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The Language of ThoughtReview - The Language of Thought
A New Philosophical Direction
by Susan Schneider
MIT Press, 2011
Review by Juan J. Colomina, PhD
Dec 27th 2011 (Volume 15, Issue 52)

Since Gilbert Harman wrote Thought in 1973, some scholars have defended the language of thought hypothesis (LOTH). Thus, they argue that the language of thought (LOT), or Mentalese, is an internal language-like representational code in which the mind represents concepts. According to LOT, the mind is composed of 'mental words' (or symbols) that are combined in sentences when someone thinks (Harman 1973:65, Fodor 1975). When someone thinks she is involved in algorithmic processes that manipulate step-by-step concrete symbols to generate a certain result or behavior. Then, LOT is normally added to the computational theory of mind (CTM). CTM asserts that thought is a computational process that involves the manipulation of semantically interpretable mental symbols and sentences that are processed with algorithms (Fodor 1994). Following this theory, Susan Schneider presents a new approach to the LOT hypothesis that pretends review the previous classicist, Fodorian account. But she also provides a renewed view in which the Fodorian pessimism about the computationalism is rejected, LOT is applied to the central system and an accurate account of symbols is developed. To analyze if Schneider manages to establish her aims I dedicate this review.

Overview of the book

The book tries to answer to three basic questions that LOT should correspond with. First, the book responds to Fodor's pessimism of the computational account of conceptual thought and central system. According to Schneider, if we defend, like Fodor does, that the central system is not computational, then the thought cannot be symbolic after all. Against the Fodorian pessimism, she analyzes the relevance and globality problems. The Relevance Problem explains if and how human beings determine what is relevant in a computational way in human thought. Fodor asserts that no viable computational approach is available, though the cognitive mind is non-computational. According to Schneider, we should not proceed differently analyzing the relevant problem in human beings like when analyzing the relevance problem in other computational systems. Both are a question of empirical investigation. The answer, Schneider says, can be provided by the global workspace theory (GWT). Chapter 2 develops a new GWT-based approach to the central system that frames a LOT within cognitive and computational neuroscience to sharpen its understanding.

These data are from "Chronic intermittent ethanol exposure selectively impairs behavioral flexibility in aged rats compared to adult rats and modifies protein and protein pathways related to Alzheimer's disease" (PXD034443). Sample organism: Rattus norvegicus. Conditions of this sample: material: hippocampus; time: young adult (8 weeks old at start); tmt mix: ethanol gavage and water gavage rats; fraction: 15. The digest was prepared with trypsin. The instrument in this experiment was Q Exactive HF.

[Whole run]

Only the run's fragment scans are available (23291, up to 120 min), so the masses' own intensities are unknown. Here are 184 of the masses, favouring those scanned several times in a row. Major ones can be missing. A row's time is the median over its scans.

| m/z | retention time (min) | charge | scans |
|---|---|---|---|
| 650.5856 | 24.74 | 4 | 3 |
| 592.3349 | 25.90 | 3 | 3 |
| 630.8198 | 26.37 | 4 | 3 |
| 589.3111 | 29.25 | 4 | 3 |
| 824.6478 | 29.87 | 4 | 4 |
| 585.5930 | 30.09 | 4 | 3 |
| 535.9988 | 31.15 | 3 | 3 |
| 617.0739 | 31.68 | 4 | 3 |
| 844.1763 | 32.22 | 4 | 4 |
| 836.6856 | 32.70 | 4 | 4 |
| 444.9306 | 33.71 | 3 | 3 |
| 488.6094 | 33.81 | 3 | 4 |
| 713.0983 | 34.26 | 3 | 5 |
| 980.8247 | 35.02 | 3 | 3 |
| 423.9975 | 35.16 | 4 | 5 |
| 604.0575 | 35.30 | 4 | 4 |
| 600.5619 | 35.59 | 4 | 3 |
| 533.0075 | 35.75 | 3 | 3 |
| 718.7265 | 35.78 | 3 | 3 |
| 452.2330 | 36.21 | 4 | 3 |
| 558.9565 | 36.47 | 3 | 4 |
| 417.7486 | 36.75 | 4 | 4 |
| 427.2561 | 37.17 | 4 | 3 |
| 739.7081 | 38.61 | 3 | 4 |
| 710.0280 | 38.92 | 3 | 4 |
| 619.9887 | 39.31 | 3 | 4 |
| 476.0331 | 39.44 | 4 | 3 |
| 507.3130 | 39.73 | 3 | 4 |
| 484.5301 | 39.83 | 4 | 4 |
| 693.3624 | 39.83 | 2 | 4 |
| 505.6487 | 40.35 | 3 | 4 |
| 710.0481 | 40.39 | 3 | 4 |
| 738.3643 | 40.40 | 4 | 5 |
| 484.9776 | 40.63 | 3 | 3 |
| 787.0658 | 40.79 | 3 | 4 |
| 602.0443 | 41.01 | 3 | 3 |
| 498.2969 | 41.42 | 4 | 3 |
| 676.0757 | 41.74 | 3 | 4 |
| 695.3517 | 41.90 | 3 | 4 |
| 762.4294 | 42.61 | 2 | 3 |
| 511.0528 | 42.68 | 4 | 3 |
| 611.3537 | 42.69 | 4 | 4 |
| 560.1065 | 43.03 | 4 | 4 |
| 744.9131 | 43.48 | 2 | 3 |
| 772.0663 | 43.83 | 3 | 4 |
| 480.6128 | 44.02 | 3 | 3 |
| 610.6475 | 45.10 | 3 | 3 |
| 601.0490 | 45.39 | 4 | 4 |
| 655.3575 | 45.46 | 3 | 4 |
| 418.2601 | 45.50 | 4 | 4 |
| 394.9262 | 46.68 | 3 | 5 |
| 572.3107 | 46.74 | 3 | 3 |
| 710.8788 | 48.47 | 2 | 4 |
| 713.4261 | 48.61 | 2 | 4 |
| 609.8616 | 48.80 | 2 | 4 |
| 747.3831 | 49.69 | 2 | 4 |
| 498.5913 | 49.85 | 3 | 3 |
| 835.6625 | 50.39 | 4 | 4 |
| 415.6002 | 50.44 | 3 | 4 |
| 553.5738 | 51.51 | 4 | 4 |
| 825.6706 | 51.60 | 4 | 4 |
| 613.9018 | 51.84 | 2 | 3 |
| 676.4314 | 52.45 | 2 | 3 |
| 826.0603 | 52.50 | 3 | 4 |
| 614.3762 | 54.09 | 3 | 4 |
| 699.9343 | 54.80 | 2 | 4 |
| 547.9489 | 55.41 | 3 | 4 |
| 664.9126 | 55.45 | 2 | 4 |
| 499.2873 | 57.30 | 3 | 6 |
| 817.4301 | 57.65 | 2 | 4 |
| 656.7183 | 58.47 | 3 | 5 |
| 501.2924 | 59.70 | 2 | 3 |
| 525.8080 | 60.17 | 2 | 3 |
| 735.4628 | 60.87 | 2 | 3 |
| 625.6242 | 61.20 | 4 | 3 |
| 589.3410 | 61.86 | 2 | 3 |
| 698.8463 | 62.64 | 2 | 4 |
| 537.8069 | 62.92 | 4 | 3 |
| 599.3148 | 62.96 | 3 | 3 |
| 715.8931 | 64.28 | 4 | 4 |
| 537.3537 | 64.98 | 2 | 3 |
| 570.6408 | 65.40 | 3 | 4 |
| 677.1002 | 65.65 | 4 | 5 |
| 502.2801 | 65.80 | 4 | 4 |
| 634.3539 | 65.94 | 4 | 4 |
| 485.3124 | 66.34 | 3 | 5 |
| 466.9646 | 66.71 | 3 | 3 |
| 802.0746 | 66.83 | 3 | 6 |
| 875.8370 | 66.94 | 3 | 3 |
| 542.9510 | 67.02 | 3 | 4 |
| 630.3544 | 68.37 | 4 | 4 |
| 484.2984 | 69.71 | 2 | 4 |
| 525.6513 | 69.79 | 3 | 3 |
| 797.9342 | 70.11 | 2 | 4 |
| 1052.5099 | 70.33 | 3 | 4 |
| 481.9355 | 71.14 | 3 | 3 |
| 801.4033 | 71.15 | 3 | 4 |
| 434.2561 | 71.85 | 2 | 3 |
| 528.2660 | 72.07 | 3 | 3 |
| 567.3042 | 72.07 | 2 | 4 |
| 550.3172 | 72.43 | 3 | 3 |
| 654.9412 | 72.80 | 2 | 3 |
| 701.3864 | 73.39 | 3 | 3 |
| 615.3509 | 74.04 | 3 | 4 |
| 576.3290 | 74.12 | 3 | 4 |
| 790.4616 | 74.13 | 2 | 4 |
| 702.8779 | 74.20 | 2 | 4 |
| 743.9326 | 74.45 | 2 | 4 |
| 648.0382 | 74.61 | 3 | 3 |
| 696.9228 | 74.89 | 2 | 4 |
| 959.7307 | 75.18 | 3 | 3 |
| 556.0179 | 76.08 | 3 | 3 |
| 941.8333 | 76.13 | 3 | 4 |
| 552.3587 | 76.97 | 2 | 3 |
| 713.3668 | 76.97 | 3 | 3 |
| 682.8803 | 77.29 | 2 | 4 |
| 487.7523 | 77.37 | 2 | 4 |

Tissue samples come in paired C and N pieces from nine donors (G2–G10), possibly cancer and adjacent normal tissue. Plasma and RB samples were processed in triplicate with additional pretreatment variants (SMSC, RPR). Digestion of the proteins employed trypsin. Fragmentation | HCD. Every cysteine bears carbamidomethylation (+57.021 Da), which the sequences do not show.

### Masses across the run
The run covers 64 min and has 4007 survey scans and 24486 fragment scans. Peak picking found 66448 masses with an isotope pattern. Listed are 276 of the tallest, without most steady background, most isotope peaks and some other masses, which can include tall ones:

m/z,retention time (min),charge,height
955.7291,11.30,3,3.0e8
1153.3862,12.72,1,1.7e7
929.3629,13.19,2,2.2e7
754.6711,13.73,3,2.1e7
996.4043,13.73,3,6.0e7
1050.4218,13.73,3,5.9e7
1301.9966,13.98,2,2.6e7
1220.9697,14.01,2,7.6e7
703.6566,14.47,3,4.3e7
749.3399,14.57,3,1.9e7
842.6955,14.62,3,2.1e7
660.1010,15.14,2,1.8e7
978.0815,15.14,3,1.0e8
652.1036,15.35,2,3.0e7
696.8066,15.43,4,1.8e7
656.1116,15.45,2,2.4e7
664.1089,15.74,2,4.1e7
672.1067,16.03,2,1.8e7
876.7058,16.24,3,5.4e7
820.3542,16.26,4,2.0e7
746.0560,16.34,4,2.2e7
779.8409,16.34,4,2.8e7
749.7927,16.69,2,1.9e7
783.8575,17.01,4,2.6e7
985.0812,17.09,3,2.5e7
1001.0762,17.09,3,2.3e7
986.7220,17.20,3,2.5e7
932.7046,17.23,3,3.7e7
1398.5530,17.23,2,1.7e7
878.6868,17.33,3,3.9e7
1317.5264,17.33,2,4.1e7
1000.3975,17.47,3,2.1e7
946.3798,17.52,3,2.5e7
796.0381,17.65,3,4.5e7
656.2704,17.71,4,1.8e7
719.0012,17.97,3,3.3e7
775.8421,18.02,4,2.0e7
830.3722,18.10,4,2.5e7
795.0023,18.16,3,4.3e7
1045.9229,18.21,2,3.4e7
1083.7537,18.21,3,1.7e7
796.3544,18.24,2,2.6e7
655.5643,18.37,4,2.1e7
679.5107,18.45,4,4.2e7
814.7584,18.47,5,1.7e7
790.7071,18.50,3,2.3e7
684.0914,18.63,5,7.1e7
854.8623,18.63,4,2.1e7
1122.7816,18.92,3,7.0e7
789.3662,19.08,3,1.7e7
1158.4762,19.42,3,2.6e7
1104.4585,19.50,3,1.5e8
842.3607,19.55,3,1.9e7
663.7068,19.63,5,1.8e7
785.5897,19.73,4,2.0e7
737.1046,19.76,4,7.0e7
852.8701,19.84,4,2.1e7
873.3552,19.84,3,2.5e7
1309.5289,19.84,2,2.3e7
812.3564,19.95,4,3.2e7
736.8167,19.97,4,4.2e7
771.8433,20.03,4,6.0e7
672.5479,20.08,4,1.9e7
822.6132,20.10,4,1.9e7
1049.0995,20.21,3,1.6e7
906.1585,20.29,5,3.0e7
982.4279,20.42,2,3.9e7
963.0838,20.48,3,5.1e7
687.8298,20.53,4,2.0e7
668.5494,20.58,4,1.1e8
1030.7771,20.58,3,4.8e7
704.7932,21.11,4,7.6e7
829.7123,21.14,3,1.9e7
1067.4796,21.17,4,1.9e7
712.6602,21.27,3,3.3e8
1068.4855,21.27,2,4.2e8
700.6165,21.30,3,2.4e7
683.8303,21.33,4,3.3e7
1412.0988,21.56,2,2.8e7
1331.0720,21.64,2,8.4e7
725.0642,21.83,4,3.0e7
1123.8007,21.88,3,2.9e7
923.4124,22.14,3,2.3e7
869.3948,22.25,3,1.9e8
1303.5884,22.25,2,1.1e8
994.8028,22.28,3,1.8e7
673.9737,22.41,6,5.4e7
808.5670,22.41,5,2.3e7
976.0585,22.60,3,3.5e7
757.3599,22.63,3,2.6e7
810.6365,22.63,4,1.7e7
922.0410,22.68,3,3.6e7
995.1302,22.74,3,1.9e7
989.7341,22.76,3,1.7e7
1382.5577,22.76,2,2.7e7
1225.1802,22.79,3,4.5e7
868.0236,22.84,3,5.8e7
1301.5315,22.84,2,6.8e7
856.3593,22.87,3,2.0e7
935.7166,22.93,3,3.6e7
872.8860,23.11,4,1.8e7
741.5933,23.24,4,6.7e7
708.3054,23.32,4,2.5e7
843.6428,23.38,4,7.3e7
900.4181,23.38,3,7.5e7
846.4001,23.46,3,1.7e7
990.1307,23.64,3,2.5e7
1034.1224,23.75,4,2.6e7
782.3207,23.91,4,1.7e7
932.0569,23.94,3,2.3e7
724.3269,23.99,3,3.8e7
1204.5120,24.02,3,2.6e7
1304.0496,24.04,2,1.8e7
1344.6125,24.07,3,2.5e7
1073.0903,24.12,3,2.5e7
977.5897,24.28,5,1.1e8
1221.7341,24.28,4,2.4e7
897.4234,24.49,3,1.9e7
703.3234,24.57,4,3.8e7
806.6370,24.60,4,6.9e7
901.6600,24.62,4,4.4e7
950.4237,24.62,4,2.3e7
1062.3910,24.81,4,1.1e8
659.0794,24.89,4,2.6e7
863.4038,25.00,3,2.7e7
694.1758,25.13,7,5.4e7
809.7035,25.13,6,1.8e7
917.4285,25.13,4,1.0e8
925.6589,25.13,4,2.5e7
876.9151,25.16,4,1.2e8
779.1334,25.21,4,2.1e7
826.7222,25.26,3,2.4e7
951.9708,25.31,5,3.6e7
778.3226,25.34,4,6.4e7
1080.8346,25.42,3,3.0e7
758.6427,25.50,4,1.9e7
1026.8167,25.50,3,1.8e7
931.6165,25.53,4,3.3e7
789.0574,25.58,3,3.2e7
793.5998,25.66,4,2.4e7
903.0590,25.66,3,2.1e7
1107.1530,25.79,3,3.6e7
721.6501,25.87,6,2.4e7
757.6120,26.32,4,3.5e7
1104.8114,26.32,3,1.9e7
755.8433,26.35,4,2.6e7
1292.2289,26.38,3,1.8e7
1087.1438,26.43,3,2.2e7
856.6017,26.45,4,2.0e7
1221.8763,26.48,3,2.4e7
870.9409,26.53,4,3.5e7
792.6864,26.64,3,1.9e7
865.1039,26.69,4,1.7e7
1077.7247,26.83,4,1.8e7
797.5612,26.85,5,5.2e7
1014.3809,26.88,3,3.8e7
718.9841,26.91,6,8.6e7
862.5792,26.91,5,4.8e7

Global properties are characteristics of a sentence in the language of thought that depend on how the sentence interacts with a larger plan. This is to say, holism is a basic feature of LOT. Fodor asserts that if thinking is sensitive to those sentences, thought cannot be computational because it is sensitive to the context. This is the Globality Problem. Chapter 3 problematically defends that Fodor's version of this problem is self-defeating, like other different construals of the problem.

LOT and CTM defend that mental states are symbolic. Thus, the second problem  the book tries to solve is 'What is a symbol?' According to Schneider, the symbolic nature is "a matter of the role they play in computation... [T]hey are determined by the symbol's total computational role -- the role the symbol plays in the algorithm that is distinctive to the central system" (p. 22). She calls this position the algorithmic view. This view is not new and it was defended by different scholars in the last few years (for instance, Fodor 1994 and Stich 1983). But those authors never developed an accurate theory of symbols. To provide this view, chapter 4 identifies the functions that symbols are supposed to play and denies that any competing conception of symbols provide a viable approach to those roles.

In chapter 5, Schneider provides three different arguments to assert the algorithmic view of symbols. The first argument for classicism  says that "a mechanism computes when it produces outputs or tokens given certain inputs tokens, according to an algorithm" (p. 112). If this is right, Schneider says, classicism requires a symbol be typed by sameness and difference of the total computational roles that are classified by two different schemes: the intrapersonal and the interpersonal LOT scheme. This argument provides an answer to possible criticism about the compositionality, productivity and systematicity of thought as well as an explanation that how two different individuals can have symbols of the same type. Second, though it seems that we have mental processes that are not determined by LOT syntax and the algorithms, the supervenience argument says "sameness in (total) computational role is a necessary condition on the type-identity of LOT symbols" (p. 117). If this is right, Schneider says, we can reject Fodor's (2000) claim that CTM is incomplete and cannot characterize mental processing in the central system. Thirdly, the (computational-level) Frege cases argument says that "without individuation of modes of presentation (MOPs) by total computational (or for non-computational theories, narrow functional) role, then either there will be missed predictions, or there will be counterexamples to certain psychological laws" (p. 119). According to Schneider, if the previous arguments are true, then a symbol is defined by the role it plays in the algorithm that describes the central system and not by the causal profile of the symbol.

Chapter 6 reshapes LOT. Schneider provides a new account about neo-Fregean modes of presentation according to the renewed view on LOT as non-semantic and symbolic. She also responds to different objections to a symbolic LOT approach, like why different individuals will not satisfy the same generalizations (the publicity problem) or how can concepts be innate if symbols are not shared (the concept nativism problem).

According to Schneider, "concepts are the fabric out of which thought is woven" (p. 159).